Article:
In a preferred embodiment of the invention the two cathodes 18 and 20 are mounted with an included angle of approximately 40 to 45 degrees therebetween. This angle is not critical; angles up to about 90 degrees, and even somewhat greater may be satisfactory. Furthermore, the cathodes 18 and 20 need not be in the same plane perpendicular to the axis of the lamp.
An anode probe 24 is mounted on and is electrically connected to support 17 of the cathode pair. Probe 24 is of conventional construction of an electrically conductive material such as nickel clad steel, or nickel wire. The probe 24 has only this one electrical connection. Probe 24 may, as shown in FIG. 2, be of L-shape formed wire having first and second legs at right angles to one another. Probe 24 is mounted so that the first leg is electrically coupled to support 17, and the second leg extends over the region of the generally triangular area having corners defined by supports 14, 16 and 17. Other probe shapes known in the art and adapted to gather electrons from an arc stream may also be used.
Alternatively an anode flag, also known in the prior art, may be used in place of probe 24. The anode flag is generally formed from electrically conductive sheet material, instead of wire, and is also electrically coupled to support 17. It may also be formed in an L shape, extending into the arc stream, over the aforementioned triangular region. Other flag shapes known in the art may also be used.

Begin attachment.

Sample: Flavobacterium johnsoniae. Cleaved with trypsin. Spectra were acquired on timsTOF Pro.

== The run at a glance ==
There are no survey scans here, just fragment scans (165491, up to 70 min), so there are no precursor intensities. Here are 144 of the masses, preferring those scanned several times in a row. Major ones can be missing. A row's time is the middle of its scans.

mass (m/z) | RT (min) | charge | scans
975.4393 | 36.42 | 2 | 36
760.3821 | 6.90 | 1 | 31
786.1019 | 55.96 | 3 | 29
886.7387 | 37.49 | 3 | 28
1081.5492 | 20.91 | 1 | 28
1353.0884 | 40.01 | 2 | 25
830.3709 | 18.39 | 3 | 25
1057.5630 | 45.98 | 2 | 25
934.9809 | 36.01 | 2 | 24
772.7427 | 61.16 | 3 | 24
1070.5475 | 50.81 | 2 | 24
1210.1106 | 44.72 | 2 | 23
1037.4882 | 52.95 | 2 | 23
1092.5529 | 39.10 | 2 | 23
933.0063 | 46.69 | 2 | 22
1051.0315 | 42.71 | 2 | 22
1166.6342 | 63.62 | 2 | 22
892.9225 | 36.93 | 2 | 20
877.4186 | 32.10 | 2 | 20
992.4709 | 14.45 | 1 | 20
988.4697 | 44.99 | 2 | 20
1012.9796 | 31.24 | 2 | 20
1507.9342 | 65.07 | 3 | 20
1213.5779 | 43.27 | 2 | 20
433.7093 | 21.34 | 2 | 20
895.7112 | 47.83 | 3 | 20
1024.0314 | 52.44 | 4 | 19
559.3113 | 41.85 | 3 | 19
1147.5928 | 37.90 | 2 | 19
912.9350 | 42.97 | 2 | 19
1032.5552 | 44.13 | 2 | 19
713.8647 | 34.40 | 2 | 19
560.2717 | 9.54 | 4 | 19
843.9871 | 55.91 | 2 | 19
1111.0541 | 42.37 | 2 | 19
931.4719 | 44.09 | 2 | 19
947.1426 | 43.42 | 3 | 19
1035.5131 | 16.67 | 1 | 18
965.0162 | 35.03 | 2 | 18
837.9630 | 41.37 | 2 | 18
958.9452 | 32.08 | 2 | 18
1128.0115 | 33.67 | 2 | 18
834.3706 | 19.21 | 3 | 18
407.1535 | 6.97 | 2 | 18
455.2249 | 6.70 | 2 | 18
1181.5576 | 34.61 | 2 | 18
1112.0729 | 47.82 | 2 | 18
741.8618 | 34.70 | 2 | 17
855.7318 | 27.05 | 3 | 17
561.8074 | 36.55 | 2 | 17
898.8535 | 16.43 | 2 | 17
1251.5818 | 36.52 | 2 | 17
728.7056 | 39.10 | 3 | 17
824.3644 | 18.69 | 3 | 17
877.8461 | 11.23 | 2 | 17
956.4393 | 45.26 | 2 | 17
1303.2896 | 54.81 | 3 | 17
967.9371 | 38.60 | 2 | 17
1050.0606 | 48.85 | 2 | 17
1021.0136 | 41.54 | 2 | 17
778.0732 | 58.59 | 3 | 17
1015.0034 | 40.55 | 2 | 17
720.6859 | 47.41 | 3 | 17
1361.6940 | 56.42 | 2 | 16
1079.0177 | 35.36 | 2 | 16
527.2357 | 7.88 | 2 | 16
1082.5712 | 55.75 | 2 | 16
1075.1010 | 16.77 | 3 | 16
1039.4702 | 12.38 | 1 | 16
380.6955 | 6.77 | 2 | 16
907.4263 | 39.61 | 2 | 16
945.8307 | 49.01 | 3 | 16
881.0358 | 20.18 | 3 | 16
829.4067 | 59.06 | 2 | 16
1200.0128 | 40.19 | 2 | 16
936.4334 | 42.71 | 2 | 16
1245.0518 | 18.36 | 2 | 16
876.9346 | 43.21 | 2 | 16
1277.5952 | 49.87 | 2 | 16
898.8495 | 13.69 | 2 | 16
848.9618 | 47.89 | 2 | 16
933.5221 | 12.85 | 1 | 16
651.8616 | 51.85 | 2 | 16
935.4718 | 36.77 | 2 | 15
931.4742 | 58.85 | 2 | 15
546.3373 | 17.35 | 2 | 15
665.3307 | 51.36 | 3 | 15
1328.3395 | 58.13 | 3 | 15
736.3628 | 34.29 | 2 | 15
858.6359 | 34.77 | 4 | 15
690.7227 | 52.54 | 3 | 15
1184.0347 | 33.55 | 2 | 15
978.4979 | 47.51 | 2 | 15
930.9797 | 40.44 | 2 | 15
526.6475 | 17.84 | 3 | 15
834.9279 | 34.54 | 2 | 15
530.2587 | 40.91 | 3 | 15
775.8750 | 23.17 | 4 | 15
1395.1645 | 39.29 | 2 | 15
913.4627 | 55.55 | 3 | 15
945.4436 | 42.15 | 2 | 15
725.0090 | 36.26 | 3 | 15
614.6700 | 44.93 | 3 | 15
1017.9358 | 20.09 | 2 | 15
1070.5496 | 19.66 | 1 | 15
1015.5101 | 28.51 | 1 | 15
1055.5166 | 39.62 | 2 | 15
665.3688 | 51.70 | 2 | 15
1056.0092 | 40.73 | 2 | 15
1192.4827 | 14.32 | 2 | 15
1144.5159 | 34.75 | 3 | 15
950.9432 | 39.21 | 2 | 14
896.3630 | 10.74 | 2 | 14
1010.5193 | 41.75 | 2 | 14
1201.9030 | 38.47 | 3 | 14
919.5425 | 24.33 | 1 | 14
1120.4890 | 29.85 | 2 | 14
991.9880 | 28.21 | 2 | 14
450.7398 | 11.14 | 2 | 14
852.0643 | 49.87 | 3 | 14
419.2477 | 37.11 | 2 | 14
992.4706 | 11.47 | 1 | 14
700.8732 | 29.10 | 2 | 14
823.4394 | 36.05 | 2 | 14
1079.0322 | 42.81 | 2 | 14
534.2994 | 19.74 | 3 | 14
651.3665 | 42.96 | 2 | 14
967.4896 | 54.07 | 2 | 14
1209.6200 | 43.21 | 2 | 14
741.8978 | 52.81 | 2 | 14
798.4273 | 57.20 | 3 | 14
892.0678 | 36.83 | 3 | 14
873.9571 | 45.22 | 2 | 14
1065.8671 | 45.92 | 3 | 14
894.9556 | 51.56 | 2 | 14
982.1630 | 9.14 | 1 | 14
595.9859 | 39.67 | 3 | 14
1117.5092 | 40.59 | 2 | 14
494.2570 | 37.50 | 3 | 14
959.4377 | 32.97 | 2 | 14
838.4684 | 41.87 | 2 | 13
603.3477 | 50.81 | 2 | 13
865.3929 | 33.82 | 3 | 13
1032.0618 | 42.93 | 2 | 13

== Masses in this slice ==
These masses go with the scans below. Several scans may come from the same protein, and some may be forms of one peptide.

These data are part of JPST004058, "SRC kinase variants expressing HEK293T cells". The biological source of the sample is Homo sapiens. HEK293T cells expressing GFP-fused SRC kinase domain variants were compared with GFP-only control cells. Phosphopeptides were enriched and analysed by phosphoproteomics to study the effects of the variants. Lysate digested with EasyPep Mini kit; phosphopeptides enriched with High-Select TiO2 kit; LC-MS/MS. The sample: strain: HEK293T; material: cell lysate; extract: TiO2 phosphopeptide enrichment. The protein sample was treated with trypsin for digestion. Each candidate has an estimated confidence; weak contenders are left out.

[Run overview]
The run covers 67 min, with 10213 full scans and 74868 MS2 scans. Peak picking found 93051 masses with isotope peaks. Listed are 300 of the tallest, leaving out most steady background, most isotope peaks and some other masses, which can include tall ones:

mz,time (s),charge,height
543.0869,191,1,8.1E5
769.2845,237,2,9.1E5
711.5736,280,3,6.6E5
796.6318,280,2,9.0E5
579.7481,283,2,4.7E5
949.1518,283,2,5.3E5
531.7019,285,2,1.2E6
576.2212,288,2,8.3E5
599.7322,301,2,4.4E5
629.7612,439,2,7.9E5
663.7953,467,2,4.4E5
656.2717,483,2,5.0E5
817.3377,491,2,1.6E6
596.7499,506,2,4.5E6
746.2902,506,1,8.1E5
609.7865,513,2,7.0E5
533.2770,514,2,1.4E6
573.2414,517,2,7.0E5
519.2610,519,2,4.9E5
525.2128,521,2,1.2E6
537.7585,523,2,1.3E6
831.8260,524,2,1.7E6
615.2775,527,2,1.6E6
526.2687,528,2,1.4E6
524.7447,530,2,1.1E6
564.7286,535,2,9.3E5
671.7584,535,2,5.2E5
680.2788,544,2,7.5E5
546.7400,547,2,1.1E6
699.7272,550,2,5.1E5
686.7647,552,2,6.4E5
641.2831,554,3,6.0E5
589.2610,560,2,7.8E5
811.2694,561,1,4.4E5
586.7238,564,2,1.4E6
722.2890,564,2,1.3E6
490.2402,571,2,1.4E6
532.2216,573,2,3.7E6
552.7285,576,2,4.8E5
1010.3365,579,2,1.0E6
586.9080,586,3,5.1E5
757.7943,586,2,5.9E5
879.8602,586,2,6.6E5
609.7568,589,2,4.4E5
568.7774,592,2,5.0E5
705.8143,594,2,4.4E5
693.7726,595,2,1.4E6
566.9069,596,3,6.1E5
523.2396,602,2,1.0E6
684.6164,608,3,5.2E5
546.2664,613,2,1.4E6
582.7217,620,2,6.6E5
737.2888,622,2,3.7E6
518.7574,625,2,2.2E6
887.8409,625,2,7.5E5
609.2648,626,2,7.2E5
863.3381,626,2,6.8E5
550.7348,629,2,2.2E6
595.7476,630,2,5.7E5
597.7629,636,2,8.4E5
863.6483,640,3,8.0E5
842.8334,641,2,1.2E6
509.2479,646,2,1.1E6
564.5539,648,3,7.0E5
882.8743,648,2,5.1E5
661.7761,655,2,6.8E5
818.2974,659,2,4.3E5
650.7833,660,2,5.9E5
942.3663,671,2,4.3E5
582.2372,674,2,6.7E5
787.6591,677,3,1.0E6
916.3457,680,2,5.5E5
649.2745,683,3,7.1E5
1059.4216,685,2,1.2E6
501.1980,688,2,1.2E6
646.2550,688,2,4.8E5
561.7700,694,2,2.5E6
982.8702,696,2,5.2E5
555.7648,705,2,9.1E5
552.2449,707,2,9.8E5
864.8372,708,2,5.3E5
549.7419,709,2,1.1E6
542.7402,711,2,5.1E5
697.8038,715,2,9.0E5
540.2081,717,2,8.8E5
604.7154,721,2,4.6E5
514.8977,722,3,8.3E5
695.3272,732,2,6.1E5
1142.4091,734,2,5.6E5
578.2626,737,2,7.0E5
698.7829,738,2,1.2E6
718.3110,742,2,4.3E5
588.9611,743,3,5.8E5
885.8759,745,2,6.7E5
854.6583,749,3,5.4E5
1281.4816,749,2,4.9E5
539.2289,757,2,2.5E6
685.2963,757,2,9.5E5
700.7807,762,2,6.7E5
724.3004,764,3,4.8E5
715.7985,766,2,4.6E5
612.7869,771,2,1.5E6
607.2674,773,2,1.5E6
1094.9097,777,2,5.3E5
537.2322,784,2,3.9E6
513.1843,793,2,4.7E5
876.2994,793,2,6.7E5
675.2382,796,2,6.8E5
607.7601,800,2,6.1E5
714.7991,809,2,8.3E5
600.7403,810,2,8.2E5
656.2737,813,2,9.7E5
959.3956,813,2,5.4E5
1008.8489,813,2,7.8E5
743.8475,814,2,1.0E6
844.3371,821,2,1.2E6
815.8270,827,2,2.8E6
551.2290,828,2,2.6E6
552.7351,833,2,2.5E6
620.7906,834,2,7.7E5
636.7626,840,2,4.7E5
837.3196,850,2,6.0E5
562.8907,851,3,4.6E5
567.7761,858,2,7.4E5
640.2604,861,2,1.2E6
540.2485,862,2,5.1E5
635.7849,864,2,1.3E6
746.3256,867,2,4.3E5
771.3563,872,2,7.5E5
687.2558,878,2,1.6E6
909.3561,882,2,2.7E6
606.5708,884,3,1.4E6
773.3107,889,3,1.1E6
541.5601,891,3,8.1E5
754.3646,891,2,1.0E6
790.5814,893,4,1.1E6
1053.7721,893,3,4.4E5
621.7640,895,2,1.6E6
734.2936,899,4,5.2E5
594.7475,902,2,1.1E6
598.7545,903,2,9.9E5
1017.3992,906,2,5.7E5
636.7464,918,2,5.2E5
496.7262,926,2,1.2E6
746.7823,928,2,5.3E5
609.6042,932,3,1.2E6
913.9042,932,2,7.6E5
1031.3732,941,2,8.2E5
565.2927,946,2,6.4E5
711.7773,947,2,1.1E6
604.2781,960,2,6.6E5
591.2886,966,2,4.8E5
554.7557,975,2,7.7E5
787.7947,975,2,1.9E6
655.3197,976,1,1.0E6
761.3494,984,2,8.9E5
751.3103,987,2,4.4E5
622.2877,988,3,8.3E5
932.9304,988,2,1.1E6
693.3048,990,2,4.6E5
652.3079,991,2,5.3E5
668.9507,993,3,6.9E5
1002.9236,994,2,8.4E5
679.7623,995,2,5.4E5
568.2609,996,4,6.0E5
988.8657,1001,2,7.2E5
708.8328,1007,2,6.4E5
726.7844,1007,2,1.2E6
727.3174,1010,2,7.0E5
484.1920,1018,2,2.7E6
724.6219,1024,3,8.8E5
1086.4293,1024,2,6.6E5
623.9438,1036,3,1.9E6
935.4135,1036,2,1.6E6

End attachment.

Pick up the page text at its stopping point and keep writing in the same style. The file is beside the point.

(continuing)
In accordance with the subject invention the probes 24 connected to the lead 17 of the dual cathode structure at each end of the lamp alternately functions as an anode to draw the electrons emitted by the cathode at the other end of the lamp 40. It should be understood that since the lamp is operated on alternating current, one cathode structure is receiving negative going voltage and emitting electrons while the other cathode structure is receiving voltage whose polarity is more positive than the first. The electrons emitted from the cathodes of negative polarity are drawn into the electrode structure of more positive polarity at the opposite end of the lamp and are collected in part by the probe 24. The electrons collected by the respective probes 24 can travel only one path, through cathode 20 to the external supply coupled to lead 16. Upon reversal of the polarity of the current electron flow will reverse and electrons will be emitted by the cathode at the previously collecting end of the lamp. Similarly, the probe or flag at the previously electron emitting end of the lamp will now collect electrons.